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I have a bash script that is sending an email through command line mutt. This bash script is being called from a cron job (setup using crontab -e because of permissions needed to do all items in the script). I set the from address so that users can reply (which works fine), but the name being shown is "root". This is causing some confusion. Is there an actual way to set the name associated with the email address?

The email portion of the script is below:

EMAIL=me@domain.com
export EMAIL

mutt -s "subject" -a /home/user/directory/file*.xls -- user1@domain.com, user2@domain.com < /home/user/directory/message.txt

Thanks

Kevin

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I'm curious, does the email just say "From: Root <root@domain>" or does it say "From: Root <me@domain.com>"? –  ruffEdgz May 17 '12 at 19:58
    
@ruffEdgz it says "root <me@domain.com>" –  klcant May 18 '12 at 2:18
    
@klcabt then my solution should work or just update your EMAIL variable to look like my example below (with the name and email address). –  ruffEdgz May 18 '12 at 13:48
    
@ruffEdgz That is what I was looking for. Thanks for your help! –  klcant May 18 '12 at 18:30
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2 Answers

up vote 2 down vote accepted

The easiest way to make sure the email that is sending with the correct name would be to run the cron job on the account you need it to send out:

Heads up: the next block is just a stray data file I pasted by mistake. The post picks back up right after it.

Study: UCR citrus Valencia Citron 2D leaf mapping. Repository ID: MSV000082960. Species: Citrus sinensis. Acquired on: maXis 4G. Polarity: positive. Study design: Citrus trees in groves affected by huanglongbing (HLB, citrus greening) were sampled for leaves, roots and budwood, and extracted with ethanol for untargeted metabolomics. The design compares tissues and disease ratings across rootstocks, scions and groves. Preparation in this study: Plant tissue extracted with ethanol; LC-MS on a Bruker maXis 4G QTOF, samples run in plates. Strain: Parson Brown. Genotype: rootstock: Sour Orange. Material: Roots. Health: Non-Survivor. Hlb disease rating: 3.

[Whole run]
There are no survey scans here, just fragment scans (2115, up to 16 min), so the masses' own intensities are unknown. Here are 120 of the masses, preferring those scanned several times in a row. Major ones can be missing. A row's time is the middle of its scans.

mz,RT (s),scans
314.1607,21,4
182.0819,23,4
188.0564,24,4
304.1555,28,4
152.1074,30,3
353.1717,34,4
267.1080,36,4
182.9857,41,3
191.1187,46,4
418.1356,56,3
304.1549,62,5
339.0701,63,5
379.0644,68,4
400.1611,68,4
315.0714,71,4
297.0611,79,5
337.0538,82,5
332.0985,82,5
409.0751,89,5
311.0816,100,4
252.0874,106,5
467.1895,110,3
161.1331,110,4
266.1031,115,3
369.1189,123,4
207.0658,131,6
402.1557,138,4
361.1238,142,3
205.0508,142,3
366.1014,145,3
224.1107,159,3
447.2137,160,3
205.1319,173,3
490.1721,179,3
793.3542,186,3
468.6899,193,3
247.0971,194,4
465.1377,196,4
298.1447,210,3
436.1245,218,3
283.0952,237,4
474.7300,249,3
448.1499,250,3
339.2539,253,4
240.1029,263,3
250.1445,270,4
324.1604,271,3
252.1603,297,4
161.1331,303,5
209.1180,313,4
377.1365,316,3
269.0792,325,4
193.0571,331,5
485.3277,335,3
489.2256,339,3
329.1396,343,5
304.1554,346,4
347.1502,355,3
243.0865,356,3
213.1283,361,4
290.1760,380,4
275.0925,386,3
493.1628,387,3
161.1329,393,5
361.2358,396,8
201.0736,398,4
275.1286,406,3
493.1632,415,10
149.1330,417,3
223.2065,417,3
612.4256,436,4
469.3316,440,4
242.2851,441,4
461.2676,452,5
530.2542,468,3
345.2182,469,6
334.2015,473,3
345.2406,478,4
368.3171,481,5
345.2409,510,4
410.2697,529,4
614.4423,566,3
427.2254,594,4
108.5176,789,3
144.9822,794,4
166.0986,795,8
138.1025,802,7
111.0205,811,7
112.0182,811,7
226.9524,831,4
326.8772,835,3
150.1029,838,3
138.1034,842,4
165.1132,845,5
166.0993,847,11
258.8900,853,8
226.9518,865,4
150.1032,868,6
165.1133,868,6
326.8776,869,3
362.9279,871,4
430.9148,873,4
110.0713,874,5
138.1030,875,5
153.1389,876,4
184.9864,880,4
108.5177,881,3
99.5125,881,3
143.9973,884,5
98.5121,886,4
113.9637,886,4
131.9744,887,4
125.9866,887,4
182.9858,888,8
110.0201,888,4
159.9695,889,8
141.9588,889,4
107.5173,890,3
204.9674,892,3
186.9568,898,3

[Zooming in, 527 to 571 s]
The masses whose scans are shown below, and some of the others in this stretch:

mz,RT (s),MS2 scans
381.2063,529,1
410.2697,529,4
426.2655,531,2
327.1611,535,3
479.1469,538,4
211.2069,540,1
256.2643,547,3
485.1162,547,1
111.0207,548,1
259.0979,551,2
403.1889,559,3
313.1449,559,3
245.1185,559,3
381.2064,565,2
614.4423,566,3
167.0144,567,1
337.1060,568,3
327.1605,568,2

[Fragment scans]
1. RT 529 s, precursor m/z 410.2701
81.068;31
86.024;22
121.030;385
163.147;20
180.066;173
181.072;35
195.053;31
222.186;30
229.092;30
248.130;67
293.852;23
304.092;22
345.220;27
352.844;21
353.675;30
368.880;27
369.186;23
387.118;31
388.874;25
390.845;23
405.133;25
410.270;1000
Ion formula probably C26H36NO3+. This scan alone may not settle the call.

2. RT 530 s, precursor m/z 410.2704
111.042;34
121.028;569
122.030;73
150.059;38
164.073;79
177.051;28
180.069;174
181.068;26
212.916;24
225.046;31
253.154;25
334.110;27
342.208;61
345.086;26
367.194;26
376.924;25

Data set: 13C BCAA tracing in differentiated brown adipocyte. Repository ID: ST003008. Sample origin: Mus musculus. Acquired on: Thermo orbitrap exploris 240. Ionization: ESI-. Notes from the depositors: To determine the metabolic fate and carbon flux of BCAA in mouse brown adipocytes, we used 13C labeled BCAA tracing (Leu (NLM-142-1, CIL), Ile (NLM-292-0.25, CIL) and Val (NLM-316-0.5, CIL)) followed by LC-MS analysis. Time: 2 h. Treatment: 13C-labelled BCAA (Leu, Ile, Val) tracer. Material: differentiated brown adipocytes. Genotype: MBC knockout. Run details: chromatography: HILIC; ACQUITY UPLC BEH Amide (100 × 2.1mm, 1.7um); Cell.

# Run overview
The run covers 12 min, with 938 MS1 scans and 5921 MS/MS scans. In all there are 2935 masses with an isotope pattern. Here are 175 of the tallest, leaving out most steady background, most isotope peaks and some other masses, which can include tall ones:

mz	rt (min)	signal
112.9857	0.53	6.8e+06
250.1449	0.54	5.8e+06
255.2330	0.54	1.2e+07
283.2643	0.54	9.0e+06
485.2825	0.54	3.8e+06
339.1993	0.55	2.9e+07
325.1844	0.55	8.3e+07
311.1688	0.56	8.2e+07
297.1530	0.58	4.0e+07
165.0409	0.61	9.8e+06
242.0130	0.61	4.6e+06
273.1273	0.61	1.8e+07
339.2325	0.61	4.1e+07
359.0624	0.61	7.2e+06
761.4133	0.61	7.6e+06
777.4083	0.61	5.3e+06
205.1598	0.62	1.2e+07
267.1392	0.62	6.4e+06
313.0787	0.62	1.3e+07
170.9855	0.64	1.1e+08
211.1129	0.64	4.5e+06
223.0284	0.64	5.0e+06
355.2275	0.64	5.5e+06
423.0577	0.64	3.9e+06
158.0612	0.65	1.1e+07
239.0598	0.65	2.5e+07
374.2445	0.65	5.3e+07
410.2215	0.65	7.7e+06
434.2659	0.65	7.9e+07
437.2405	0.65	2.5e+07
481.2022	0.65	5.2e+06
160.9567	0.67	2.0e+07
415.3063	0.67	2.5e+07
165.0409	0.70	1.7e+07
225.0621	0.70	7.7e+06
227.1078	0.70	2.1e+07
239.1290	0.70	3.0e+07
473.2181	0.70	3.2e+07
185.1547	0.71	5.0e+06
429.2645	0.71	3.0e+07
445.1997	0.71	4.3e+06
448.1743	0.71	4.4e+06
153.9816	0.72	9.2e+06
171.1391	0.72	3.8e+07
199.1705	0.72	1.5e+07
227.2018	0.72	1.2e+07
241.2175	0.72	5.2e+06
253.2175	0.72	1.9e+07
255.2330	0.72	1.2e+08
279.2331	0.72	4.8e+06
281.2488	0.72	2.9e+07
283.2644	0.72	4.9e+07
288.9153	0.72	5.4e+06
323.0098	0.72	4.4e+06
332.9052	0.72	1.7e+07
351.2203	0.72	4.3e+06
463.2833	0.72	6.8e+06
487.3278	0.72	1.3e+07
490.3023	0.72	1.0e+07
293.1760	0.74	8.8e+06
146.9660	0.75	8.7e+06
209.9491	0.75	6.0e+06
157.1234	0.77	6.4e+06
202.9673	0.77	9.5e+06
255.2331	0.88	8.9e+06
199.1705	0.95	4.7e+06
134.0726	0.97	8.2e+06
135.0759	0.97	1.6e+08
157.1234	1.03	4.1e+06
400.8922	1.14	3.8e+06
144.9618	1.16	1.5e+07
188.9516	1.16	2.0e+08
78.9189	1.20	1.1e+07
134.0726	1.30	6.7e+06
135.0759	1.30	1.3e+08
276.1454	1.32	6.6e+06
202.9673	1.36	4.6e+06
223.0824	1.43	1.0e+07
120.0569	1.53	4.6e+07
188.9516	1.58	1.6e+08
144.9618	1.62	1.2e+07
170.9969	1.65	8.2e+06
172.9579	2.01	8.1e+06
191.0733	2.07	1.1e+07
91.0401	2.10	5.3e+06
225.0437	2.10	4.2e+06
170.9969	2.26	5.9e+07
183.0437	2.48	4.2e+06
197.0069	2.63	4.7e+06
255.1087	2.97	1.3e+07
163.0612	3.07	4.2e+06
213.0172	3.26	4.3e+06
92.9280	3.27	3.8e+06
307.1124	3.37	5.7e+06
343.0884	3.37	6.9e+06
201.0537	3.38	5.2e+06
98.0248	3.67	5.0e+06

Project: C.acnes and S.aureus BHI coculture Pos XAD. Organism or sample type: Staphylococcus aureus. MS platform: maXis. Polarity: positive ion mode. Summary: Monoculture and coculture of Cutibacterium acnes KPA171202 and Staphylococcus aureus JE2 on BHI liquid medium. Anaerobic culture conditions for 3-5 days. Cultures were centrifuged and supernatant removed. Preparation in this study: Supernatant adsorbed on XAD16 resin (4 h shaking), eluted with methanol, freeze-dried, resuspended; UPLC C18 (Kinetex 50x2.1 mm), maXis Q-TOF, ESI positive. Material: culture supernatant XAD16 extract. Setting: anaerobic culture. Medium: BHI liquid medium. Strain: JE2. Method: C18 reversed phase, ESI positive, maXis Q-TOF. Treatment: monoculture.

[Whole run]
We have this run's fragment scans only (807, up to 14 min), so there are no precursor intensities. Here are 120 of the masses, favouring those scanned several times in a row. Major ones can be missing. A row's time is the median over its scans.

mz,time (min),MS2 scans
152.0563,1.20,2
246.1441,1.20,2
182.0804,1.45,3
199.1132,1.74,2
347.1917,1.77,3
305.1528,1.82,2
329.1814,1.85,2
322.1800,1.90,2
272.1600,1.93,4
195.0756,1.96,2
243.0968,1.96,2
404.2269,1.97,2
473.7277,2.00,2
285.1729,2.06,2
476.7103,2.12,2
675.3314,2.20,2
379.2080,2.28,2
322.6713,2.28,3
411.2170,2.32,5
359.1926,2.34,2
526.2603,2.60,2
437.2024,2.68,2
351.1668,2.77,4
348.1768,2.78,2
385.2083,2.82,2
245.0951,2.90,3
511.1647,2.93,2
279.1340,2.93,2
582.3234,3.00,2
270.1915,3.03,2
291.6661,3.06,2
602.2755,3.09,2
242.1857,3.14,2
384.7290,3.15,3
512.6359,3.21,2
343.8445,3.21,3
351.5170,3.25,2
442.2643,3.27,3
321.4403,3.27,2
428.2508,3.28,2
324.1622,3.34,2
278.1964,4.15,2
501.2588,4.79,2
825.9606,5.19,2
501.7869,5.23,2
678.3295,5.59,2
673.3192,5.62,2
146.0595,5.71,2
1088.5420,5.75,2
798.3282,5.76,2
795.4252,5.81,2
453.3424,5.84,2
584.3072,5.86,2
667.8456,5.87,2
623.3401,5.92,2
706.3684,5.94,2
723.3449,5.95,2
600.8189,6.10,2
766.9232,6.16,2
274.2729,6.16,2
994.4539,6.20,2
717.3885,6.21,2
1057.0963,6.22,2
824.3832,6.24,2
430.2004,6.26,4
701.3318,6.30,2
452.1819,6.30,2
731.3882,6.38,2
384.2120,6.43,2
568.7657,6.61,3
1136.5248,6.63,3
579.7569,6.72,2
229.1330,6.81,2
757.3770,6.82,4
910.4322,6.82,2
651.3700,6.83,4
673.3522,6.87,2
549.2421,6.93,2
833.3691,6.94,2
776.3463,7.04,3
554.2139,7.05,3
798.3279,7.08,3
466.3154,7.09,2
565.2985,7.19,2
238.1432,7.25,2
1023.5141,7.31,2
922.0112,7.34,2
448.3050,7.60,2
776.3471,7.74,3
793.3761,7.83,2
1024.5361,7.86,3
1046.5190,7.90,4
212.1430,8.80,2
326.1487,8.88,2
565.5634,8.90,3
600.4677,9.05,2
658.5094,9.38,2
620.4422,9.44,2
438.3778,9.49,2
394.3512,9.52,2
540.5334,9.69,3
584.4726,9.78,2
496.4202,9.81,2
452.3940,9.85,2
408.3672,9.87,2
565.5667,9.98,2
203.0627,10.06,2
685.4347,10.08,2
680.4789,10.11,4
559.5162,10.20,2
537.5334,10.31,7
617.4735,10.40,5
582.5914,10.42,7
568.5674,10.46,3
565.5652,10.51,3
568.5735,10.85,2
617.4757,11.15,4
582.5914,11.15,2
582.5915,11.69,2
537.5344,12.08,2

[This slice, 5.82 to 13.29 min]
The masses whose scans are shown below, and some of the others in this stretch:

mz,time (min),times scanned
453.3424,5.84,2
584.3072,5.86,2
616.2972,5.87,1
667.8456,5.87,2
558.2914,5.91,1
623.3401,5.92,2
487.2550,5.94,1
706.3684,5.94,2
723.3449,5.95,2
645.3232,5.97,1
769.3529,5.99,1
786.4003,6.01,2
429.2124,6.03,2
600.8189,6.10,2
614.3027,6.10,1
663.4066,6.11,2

Example

me@domain:~$ crontab -e

If you want the root user to send out the messages through mutt, try this one liner (it worked for me):

export EMAIL="Me <me@domain.com>" && mutt -s "subject" -a /home/user/directory/file*.xls -- user1@domain.com, user2@domain.com < /home/user/directory/message.txt

Hope this helps.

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Putting the name and address in quotes was the secret sauce! Thanks! –  klcant May 18 '12 at 18:31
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Use /etc/crontab instead of cron since you can use that to include a username that is used to start the command you need to start.

Example:

more /etc/crontab 

shows

# /etc/crontab: system-wide crontab
# Unlike any other crontab you don't have to run the `crontab'
# command to install the new version when you edit this file
# and files in /etc/cron.d. These files also have username fields,
# that none of the other crontabs do.

SHELL=/bin/sh
PATH=/usr/local/sbin:/usr/local/bin:/sbin:/bin:/usr/sbin:/usr/bin

# m h dom mon dow user  command
17 *    * * *   root    cd / && run-parts --report /etc/cron.hourly
25 6    * * *   root    test -x /usr/sbin/anacron || ( cd / && run-parts --repor
t /etc/cron.daily )
47 6    * * 7   root    test -x /usr/sbin/anacron || ( cd / && run-parts --repor
t /etc/cron.weekly )
52 6    1 * *   root    test -x /usr/sbin/anacron || ( cd / && run-parts --repor
t /etc/cron.monthly )
#

Include your line from cron into this file and add the username between dow (day of week) and command. The script will then be started as that user.

This is a bit better than doing this in a users crontab since you can include the same line in here for every user you need it and do not need to maintain several crontabs.

If you need root to access certain files you should change the permissions for it or create a group that includes that command and your users.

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